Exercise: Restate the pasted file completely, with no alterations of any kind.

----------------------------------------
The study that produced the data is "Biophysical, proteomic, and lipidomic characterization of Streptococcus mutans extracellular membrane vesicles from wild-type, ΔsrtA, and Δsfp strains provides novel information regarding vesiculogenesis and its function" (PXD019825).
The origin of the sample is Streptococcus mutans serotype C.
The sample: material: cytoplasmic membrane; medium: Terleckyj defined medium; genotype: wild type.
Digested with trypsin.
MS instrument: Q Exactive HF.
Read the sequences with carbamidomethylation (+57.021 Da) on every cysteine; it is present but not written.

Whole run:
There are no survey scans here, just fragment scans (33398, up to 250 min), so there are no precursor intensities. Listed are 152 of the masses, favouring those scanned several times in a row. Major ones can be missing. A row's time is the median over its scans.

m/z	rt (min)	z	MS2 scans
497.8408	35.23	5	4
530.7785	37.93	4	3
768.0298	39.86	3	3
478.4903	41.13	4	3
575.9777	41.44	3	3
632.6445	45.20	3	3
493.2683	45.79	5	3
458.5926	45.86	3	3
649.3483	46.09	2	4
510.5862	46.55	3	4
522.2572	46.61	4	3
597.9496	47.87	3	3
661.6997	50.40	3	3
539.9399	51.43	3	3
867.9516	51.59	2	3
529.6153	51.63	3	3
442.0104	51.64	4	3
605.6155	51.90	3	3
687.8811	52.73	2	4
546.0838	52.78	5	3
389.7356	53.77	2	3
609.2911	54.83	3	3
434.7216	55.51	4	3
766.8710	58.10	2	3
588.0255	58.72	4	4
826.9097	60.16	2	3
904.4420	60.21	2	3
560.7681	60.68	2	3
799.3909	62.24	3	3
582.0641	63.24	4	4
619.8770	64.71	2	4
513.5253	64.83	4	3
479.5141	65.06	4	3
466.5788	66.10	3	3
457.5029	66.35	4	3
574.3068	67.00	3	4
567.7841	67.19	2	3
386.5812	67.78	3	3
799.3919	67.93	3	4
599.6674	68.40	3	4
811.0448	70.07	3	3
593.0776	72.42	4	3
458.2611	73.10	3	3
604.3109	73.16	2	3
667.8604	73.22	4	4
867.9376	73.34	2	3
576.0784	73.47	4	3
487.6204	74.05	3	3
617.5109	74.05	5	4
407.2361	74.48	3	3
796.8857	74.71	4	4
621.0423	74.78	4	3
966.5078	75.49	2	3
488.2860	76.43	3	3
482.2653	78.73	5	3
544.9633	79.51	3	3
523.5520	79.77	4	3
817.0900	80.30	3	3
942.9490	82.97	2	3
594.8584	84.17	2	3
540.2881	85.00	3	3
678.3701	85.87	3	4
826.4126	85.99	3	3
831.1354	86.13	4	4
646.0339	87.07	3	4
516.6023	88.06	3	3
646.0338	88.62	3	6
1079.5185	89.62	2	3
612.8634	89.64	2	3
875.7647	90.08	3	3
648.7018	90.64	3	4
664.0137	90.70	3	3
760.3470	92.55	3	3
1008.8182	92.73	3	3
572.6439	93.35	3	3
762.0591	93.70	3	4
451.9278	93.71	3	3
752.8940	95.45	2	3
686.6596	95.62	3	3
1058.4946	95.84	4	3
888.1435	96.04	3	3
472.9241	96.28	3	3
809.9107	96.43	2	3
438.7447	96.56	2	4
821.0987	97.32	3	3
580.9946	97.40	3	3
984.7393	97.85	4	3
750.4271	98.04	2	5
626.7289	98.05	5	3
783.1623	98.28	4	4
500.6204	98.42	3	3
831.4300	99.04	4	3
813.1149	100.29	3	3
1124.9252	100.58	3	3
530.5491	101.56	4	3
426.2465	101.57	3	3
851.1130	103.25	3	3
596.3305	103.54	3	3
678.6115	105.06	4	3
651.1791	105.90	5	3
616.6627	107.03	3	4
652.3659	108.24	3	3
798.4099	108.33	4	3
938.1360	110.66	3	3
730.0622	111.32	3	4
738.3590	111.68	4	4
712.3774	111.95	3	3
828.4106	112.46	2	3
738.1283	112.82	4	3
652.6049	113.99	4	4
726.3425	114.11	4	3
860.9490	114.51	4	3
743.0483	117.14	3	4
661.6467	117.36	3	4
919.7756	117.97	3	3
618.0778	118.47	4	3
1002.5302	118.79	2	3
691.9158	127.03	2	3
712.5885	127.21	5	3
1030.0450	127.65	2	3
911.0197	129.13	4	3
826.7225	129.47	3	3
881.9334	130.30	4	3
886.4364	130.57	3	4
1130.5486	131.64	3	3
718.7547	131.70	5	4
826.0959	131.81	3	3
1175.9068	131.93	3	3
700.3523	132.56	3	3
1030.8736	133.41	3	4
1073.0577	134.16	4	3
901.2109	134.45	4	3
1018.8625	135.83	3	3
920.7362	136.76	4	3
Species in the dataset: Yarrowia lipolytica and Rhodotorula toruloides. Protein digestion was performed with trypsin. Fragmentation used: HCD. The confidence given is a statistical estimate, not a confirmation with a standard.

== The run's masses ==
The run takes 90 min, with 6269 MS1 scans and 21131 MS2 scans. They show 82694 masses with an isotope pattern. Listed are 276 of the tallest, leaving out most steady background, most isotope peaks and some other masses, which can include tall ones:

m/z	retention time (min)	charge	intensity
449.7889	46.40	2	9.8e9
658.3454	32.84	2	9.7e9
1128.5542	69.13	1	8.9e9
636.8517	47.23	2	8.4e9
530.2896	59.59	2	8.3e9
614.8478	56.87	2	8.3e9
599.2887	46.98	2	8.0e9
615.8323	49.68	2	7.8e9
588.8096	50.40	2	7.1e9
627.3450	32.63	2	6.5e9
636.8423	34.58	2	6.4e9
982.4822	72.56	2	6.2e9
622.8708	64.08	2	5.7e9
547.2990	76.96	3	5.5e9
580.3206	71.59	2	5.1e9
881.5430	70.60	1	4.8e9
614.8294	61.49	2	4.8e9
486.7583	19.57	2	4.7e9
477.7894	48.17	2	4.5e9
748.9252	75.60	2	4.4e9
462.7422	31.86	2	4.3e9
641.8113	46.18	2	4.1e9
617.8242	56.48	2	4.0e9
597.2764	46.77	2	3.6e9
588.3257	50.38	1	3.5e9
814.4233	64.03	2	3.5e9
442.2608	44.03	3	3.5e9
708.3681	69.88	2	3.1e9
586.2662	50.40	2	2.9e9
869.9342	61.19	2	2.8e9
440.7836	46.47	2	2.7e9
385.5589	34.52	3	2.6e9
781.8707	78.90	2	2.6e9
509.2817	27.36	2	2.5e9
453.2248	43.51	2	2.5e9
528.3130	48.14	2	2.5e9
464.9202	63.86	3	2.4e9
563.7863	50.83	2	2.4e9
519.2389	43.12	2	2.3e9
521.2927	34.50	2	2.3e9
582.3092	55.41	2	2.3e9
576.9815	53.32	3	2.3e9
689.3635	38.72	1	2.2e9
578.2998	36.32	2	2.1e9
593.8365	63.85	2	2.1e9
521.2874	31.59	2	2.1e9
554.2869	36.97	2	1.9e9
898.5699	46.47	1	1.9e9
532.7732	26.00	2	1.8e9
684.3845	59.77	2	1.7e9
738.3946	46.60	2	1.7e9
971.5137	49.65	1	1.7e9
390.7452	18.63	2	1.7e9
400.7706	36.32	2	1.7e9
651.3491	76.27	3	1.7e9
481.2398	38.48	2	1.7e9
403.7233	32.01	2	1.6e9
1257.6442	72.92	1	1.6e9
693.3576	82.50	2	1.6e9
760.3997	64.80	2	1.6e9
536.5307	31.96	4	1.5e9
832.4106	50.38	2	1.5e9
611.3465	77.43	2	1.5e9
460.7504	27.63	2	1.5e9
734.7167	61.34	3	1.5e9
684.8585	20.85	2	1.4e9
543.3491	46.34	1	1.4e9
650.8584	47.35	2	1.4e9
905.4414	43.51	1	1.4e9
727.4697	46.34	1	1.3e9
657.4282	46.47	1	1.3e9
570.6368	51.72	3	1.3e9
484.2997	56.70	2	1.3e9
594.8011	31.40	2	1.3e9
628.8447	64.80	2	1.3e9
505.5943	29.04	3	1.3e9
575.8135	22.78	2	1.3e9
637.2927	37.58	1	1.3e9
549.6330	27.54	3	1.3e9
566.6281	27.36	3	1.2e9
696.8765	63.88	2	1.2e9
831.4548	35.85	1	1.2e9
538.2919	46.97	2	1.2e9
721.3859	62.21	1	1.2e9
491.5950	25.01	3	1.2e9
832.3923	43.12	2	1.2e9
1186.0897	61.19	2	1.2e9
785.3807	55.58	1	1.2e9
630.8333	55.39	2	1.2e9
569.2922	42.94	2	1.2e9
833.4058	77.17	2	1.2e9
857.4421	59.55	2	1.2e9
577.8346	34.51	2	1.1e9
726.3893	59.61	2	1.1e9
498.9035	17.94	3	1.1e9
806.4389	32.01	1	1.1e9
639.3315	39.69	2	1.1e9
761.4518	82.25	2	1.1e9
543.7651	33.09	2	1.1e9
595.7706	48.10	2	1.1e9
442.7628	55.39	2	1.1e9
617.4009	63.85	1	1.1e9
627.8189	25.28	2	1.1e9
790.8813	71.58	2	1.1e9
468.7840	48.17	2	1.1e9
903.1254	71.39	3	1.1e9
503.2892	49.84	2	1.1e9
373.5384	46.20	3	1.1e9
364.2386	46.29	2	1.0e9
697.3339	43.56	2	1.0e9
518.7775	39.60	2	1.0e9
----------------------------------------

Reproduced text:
The study that produced the data is "Biophysical, proteomic, and lipidomic characterization of Streptococcus mutans extracellular membrane vesicles from wild-type, ΔsrtA, and Δsfp strains provides novel information regarding vesiculogenesis and its function" (PXD019825).
The origin of the sample is Streptococcus mutans serotype C.
The sample: material: cytoplasmic membrane; medium: Terleckyj defined medium; genotype: wild type.
Digested with trypsin.
MS instrument: Q Exactive HF.
Read the sequences with carbamidomethylation (+57.021 Da) on every cysteine; it is present but not written.

Whole run:
There are no survey scans here, just fragment scans (33398, up to 250 min), so there are no precursor intensities. Listed are 152 of the masses, favouring those scanned several times in a row. Major ones can be missing. A row's time is the median over its scans.

m/z	rt (min)	z	MS2 scans
497.8408	35.23	5	4
530.7785	37.93	4	3
768.0298	39.86	3	3
478.4903	41.13	4	3
575.9777	41.44	3	3
632.6445	45.20	3	3
493.2683	45.79	5	3
458.5926	45.86	3	3
649.3483	46.09	2	4
510.5862	46.55	3	4
522.2572	46.61	4	3
597.9496	47.87	3	3
661.6997	50.40	3	3
539.9399	51.43	3	3
867.9516	51.59	2	3
529.6153	51.63	3	3
442.0104	51.64	4	3
605.6155	51.90	3	3
687.8811	52.73	2	4
546.0838	52.78	5	3
389.7356	53.77	2	3
609.2911	54.83	3	3
434.7216	55.51	4	3
766.8710	58.10	2	3
588.0255	58.72	4	4
826.9097	60.16	2	3
904.4420	60.21	2	3
560.7681	60.68	2	3
799.3909	62.24	3	3
582.0641	63.24	4	4
619.8770	64.71	2	4
513.5253	64.83	4	3
479.5141	65.06	4	3
466.5788	66.10	3	3
457.5029	66.35	4	3
574.3068	67.00	3	4
567.7841	67.19	2	3
386.5812	67.78	3	3
799.3919	67.93	3	4
599.6674	68.40	3	4
811.0448	70.07	3	3
593.0776	72.42	4	3
458.2611	73.10	3	3
604.3109	73.16	2	3
667.8604	73.22	4	4
867.9376	73.34	2	3
576.0784	73.47	4	3
487.6204	74.05	3	3
617.5109	74.05	5	4
407.2361	74.48	3	3
796.8857	74.71	4	4
621.0423	74.78	4	3
966.5078	75.49	2	3
488.2860	76.43	3	3
482.2653	78.73	5	3
544.9633	79.51	3	3
523.5520	79.77	4	3
817.0900	80.30	3	3
942.9490	82.97	2	3
594.8584	84.17	2	3
540.2881	85.00	3	3
678.3701	85.87	3	4
826.4126	85.99	3	3
831.1354	86.13	4	4
646.0339	87.07	3	4
516.6023	88.06	3	3
646.0338	88.62	3	6
1079.5185	89.62	2	3
612.8634	89.64	2	3
875.7647	90.08	3	3
648.7018	90.64	3	4
664.0137	90.70	3	3
760.3470	92.55	3	3
1008.8182	92.73	3	3
572.6439	93.35	3	3
762.0591	93.70	3	4
451.9278	93.71	3	3
752.8940	95.45	2	3
686.6596	95.62	3	3
1058.4946	95.84	4	3
888.1435	96.04	3	3
472.9241	96.28	3	3
809.9107	96.43	2	3
438.7447	96.56	2	4
821.0987	97.32	3	3
580.9946	97.40	3	3
984.7393	97.85	4	3
750.4271	98.04	2	5
626.7289	98.05	5	3
783.1623	98.28	4	4
500.6204	98.42	3	3
831.4300	99.04	4	3
813.1149	100.29	3	3
1124.9252	100.58	3	3
530.5491	101.56	4	3
426.2465	101.57	3	3
851.1130	103.25	3	3
596.3305	103.54	3	3
678.6115	105.06	4	3
651.1791	105.90	5	3
616.6627	107.03	3	4
652.3659	108.24	3	3
798.4099	108.33	4	3
938.1360	110.66	3	3
730.0622	111.32	3	4
738.3590	111.68	4	4
712.3774	111.95	3	3
828.4106	112.46	2	3
738.1283	112.82	4	3
652.6049	113.99	4	4
726.3425	114.11	4	3
860.9490	114.51	4	3
743.0483	117.14	3	4
661.6467	117.36	3	4
919.7756	117.97	3	3
618.0778	118.47	4	3
1002.5302	118.79	2	3
691.9158	127.03	2	3
712.5885	127.21	5	3
1030.0450	127.65	2	3
911.0197	129.13	4	3
826.7225	129.47	3	3
881.9334	130.30	4	3
886.4364	130.57	3	4
1130.5486	131.64	3	3
718.7547	131.70	5	4
826.0959	131.81	3	3
1175.9068	131.93	3	3
700.3523	132.56	3	3
1030.8736	133.41	3	4
1073.0577	134.16	4	3
901.2109	134.45	4	3
1018.8625	135.83	3	3
920.7362	136.76	4	3
Species in the dataset: Yarrowia lipolytica and Rhodotorula toruloides. Protein digestion was performed with trypsin. Fragmentation used: HCD. The confidence given is a statistical estimate, not a confirmation with a standard.

== The run's masses ==
The run takes 90 min, with 6269 MS1 scans and 21131 MS2 scans. They show 82694 masses with an isotope pattern. Listed are 276 of the tallest, leaving out most steady background, most isotope peaks and some other masses, which can include tall ones:

m/z	retention time (min)	charge	intensity
449.7889	46.40	2	9.8e9
658.3454	32.84	2	9.7e9
1128.5542	69.13	1	8.9e9
636.8517	47.23	2	8.4e9
530.2896	59.59	2	8.3e9
614.8478	56.87	2	8.3e9
599.2887	46.98	2	8.0e9
615.8323	49.68	2	7.8e9
588.8096	50.40	2	7.1e9
627.3450	32.63	2	6.5e9
636.8423	34.58	2	6.4e9
982.4822	72.56	2	6.2e9
622.8708	64.08	2	5.7e9
547.2990	76.96	3	5.5e9
580.3206	71.59	2	5.1e9
881.5430	70.60	1	4.8e9
614.8294	61.49	2	4.8e9
486.7583	19.57	2	4.7e9
477.7894	48.17	2	4.5e9
748.9252	75.60	2	4.4e9
462.7422	31.86	2	4.3e9
641.8113	46.18	2	4.1e9
617.8242	56.48	2	4.0e9
597.2764	46.77	2	3.6e9
588.3257	50.38	1	3.5e9
814.4233	64.03	2	3.5e9
442.2608	44.03	3	3.5e9
708.3681	69.88	2	3.1e9
586.2662	50.40	2	2.9e9
869.9342	61.19	2	2.8e9
440.7836	46.47	2	2.7e9
385.5589	34.52	3	2.6e9
781.8707	78.90	2	2.6e9
509.2817	27.36	2	2.5e9
453.2248	43.51	2	2.5e9
528.3130	48.14	2	2.5e9
464.9202	63.86	3	2.4e9
563.7863	50.83	2	2.4e9
519.2389	43.12	2	2.3e9
521.2927	34.50	2	2.3e9
582.3092	55.41	2	2.3e9
576.9815	53.32	3	2.3e9
689.3635	38.72	1	2.2e9
578.2998	36.32	2	2.1e9
593.8365	63.85	2	2.1e9
521.2874	31.59	2	2.1e9
554.2869	36.97	2	1.9e9
898.5699	46.47	1	1.9e9
532.7732	26.00	2	1.8e9
684.3845	59.77	2	1.7e9
738.3946	46.60	2	1.7e9
971.5137	49.65	1	1.7e9
390.7452	18.63	2	1.7e9
400.7706	36.32	2	1.7e9
651.3491	76.27	3	1.7e9
481.2398	38.48	2	1.7e9
403.7233	32.01	2	1.6e9
1257.6442	72.92	1	1.6e9
693.3576	82.50	2	1.6e9
760.3997	64.80	2	1.6e9
536.5307	31.96	4	1.5e9
832.4106	50.38	2	1.5e9
611.3465	77.43	2	1.5e9
460.7504	27.63	2	1.5e9
734.7167	61.34	3	1.5e9
684.8585	20.85	2	1.4e9
543.3491	46.34	1	1.4e9
650.8584	47.35	2	1.4e9
905.4414	43.51	1	1.4e9
727.4697	46.34	1	1.3e9
657.4282	46.47	1	1.3e9
570.6368	51.72	3	1.3e9
484.2997	56.70	2	1.3e9
594.8011	31.40	2	1.3e9
628.8447	64.80	2	1.3e9
505.5943	29.04	3	1.3e9
575.8135	22.78	2	1.3e9
637.2927	37.58	1	1.3e9
549.6330	27.54	3	1.3e9
566.6281	27.36	3	1.2e9
696.8765	63.88	2	1.2e9
831.4548	35.85	1	1.2e9
538.2919	46.97	2	1.2e9
721.3859	62.21	1	1.2e9
491.5950	25.01	3	1.2e9
832.3923	43.12	2	1.2e9
1186.0897	61.19	2	1.2e9
785.3807	55.58	1	1.2e9
630.8333	55.39	2	1.2e9
569.2922	42.94	2	1.2e9
833.4058	77.17	2	1.2e9
857.4421	59.55	2	1.2e9
577.8346	34.51	2	1.1e9
726.3893	59.61	2	1.1e9
498.9035	17.94	3	1.1e9
806.4389	32.01	1	1.1e9
639.3315	39.69	2	1.1e9
761.4518	82.25	2	1.1e9
543.7651	33.09	2	1.1e9
595.7706	48.10	2	1.1e9
442.7628	55.39	2	1.1e9
617.4009	63.85	1	1.1e9
627.8189	25.28	2	1.1e9
790.8813	71.58	2	1.1e9
468.7840	48.17	2	1.1e9
903.1254	71.39	3	1.1e9
503.2892	49.84	2	1.1e9
373.5384	46.20	3	1.1e9
364.2386	46.29	2	1.0e9
697.3339	43.56	2	1.0e9
518.7775	39.60	2	1.0e9